Reviewed by Ulysses Dietz
Member of The Paranormal Romance Guild Review Team
Oy. Beauty and the beast, but both more complex and simpler. More complex in that the demon—sole survivor of a violent, cruel race of creatures—is “just” a demon. No handsome prince transformed by witchcraft. Known only as the Dark Rider, he has lived alone in the world for 1000 years, and for 700 of those years, building a vast estate, which he maintains with skill and thoughtful care for all of the people living under his protection. Thousands of people depend on him, and while some fear him, most realize that he has brought them nothing but good.
The Dark Rider’s only quirk is his consistent habit of picking up attractive young men, whisking them off to his manor house, and plowing them (as lovingly as he plows his fields) for a few weeks, before sending them on their way. No foul, no harm.
One day, a young man named Rees approaches the Dark Rider’s hunters and offers himself. He is nineteen, an orphan, and has a relentless, dead-end job loading the ships at the Town’s docks. He is also dying of a blood disorder, and figures he deserves a bit of pleasure in his short lifetime.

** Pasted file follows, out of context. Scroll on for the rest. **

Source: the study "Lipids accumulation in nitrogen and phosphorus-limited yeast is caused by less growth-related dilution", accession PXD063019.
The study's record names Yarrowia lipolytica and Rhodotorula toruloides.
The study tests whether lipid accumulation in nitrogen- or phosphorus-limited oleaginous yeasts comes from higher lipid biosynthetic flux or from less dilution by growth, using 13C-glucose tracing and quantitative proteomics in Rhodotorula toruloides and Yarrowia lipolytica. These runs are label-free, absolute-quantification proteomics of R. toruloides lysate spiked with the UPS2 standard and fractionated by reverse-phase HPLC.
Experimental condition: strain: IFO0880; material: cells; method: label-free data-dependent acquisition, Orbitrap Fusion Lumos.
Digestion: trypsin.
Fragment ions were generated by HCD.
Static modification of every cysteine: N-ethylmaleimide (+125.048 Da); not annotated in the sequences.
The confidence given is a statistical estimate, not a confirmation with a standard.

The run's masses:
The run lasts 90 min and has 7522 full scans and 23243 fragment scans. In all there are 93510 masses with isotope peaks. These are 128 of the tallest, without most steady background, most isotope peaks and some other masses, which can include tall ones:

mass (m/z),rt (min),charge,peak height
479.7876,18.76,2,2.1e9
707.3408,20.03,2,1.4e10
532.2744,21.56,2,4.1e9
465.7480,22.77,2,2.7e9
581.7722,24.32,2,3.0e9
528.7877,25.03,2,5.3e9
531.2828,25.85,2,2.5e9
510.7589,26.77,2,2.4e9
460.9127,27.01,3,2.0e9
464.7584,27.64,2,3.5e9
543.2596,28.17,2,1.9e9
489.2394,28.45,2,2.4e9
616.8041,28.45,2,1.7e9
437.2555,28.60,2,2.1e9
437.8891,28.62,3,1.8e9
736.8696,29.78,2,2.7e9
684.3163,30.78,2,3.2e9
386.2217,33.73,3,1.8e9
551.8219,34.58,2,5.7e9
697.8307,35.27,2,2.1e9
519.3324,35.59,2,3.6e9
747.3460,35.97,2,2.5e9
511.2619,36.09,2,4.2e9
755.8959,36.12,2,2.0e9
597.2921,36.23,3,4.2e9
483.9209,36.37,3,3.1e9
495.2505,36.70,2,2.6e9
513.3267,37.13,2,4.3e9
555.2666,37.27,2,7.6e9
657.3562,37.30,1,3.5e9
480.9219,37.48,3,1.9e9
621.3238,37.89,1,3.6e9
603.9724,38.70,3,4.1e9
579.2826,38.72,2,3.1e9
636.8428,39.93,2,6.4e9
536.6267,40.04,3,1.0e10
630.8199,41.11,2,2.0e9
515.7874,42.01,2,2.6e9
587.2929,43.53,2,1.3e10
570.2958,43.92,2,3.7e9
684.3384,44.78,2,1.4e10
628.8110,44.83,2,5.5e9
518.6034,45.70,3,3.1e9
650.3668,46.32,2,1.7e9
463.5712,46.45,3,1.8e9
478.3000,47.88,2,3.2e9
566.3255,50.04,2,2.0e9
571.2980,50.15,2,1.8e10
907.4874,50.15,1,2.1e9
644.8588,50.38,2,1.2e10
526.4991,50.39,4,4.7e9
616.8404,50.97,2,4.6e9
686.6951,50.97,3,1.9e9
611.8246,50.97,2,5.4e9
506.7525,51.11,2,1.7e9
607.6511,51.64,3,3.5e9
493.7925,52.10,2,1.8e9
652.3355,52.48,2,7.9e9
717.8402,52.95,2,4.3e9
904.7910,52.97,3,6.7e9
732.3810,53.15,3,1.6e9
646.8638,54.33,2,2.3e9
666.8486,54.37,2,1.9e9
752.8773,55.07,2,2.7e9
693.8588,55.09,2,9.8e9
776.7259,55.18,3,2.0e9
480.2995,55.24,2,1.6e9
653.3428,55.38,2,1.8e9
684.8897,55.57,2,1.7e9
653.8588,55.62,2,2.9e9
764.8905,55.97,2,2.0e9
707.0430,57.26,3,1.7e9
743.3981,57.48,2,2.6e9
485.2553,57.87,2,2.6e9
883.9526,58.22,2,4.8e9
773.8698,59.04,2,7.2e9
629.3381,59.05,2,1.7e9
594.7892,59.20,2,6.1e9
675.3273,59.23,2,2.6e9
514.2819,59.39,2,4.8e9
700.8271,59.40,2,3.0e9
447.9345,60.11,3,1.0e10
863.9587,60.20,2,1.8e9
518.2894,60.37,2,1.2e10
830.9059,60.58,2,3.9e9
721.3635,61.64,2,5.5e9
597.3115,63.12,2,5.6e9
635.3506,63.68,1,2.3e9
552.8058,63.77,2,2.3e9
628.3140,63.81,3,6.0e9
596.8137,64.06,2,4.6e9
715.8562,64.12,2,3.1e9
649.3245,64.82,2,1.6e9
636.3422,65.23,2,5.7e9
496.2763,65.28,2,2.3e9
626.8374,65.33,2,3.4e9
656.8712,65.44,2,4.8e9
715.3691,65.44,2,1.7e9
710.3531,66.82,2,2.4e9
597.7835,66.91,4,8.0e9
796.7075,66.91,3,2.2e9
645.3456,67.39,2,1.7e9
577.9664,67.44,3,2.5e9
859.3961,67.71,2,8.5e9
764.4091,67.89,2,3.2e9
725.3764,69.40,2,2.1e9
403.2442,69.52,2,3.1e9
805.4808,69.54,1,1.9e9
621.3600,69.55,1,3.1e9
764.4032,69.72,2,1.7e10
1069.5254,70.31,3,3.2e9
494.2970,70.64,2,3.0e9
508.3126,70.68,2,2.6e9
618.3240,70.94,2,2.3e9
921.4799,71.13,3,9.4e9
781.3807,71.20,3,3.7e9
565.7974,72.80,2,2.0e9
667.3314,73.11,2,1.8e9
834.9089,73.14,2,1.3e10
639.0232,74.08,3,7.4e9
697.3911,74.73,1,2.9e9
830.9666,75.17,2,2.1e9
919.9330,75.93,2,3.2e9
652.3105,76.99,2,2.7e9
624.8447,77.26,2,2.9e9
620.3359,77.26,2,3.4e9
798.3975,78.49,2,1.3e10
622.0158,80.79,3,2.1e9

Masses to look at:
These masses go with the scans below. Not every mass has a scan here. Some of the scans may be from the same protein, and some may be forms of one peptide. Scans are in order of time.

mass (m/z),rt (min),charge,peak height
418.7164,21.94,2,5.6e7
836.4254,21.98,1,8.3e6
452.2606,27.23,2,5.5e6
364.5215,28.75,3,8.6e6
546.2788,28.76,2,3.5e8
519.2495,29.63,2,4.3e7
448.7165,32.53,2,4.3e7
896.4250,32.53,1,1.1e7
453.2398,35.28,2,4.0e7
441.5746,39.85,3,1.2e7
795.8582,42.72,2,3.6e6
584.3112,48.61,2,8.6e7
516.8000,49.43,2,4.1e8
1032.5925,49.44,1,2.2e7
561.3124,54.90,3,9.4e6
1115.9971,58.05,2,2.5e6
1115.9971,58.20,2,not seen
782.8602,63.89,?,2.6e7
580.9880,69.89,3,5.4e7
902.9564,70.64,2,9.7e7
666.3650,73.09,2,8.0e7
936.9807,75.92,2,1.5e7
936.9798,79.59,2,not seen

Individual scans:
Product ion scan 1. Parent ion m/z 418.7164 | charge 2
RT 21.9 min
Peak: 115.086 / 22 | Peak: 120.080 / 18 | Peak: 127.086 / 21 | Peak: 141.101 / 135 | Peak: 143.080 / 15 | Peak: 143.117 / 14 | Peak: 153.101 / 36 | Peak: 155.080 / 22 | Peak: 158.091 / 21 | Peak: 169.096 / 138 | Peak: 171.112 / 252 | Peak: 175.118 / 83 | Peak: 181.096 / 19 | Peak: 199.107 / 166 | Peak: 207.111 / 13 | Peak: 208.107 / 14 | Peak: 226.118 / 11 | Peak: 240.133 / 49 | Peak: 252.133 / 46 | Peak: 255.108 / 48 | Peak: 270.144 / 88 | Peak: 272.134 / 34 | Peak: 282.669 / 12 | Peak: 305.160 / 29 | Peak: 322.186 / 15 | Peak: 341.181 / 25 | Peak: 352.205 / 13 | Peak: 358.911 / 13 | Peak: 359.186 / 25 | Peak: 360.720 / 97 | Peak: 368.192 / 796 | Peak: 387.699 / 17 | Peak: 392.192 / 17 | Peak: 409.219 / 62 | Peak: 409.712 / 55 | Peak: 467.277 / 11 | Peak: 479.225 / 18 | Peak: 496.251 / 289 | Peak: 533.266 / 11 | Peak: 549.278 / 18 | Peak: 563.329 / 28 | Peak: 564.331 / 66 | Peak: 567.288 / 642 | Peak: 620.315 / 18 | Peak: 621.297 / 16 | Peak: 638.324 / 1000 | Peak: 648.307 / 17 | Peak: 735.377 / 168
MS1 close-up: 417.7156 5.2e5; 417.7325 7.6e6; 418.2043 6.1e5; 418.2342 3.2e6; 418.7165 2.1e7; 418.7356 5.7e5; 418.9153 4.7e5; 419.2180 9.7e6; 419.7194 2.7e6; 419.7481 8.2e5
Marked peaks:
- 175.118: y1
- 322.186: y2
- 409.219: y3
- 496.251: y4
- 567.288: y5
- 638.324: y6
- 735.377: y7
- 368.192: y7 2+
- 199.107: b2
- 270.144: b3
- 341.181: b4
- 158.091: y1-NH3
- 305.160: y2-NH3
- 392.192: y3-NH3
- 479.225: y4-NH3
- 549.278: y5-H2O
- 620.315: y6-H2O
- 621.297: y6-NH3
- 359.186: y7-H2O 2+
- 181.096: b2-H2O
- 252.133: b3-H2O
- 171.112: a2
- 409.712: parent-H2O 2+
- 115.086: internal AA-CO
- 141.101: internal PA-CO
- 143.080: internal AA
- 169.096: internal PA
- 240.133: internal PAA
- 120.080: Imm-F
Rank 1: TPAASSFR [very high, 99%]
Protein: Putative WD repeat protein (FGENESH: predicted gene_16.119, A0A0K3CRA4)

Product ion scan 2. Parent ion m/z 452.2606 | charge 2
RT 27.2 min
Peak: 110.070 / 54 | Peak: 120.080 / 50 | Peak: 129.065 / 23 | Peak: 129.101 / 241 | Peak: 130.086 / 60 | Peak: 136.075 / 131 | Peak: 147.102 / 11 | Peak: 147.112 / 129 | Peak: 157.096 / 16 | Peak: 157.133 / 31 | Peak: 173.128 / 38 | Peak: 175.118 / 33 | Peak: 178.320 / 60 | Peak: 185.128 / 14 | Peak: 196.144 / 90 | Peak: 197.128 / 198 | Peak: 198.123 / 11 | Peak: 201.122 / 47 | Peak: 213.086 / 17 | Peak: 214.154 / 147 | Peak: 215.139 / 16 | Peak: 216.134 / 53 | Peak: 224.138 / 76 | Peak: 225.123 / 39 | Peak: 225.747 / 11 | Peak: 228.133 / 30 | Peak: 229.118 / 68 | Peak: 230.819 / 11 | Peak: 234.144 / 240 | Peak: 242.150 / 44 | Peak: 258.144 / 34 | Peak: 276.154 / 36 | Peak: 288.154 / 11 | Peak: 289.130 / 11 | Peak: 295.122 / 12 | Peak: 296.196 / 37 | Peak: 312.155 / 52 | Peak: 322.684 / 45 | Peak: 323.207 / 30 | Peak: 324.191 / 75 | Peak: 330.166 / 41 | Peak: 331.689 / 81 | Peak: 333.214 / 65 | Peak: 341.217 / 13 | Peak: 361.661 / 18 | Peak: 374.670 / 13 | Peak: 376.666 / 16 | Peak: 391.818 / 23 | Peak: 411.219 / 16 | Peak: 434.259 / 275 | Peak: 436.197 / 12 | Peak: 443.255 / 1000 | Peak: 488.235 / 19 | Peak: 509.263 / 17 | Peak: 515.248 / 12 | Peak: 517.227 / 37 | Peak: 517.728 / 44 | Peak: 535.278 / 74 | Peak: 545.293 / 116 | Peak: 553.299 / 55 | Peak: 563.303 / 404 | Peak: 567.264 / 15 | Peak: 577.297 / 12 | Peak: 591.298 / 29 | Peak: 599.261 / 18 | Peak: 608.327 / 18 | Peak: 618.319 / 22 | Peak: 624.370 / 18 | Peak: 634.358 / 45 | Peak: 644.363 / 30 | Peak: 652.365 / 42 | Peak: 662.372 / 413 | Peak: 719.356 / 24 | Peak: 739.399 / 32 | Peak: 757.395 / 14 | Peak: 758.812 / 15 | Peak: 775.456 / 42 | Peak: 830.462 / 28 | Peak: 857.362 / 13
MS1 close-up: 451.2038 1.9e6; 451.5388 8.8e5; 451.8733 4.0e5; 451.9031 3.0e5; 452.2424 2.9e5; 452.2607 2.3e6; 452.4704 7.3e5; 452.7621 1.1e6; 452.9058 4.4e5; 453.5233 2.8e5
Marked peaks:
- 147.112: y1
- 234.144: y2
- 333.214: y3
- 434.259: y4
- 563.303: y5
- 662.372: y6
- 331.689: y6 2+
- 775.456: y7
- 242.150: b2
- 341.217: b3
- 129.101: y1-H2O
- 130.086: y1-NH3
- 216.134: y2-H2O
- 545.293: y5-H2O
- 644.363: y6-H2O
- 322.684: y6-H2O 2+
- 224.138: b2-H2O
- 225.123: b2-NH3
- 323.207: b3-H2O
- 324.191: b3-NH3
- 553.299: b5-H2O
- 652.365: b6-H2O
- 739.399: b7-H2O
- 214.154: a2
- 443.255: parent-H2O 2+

This is where it becomes simpler than the old fairytale. The demon likes what he sees, and so begins another in a centuries-old pattern of love ‘em and leave ‘em. What the author takes great pleasure in (presumably passing on that pleasure to his readers) is the minute detail he lavishes on the “love ‘em” part of the story. There is a genuine emotional uplift in reading about the demon’s care for Rees, this fragile human who has sought him out so that he might die happy. The Dark Rider sees Rees as a challenge—a test of the limits of his demonic magic, and of the power of his lust.
There is a logical progression in the demon’s plan for the blond-haired dockworker. Where this tale differs dramatically from the classic is that the demon has no expectation that there will be any love involved in his transaction with Rees. Therein lies both the surprise and the moral of the tale.
Love is powerful; but with love there must be sacrifice.
I confess that this book has sorely tested the limits of my interest in detailed sexual description. Roe Horvat is unquestionably better at such description than any other writer I’ve experienced. Trouble is, I’m just never going to be a committed fan of this kind of story. Horvat gives us plenty of emotional meat and potatoes with his erotic fairytale; but, for me, there’s just too much gravy.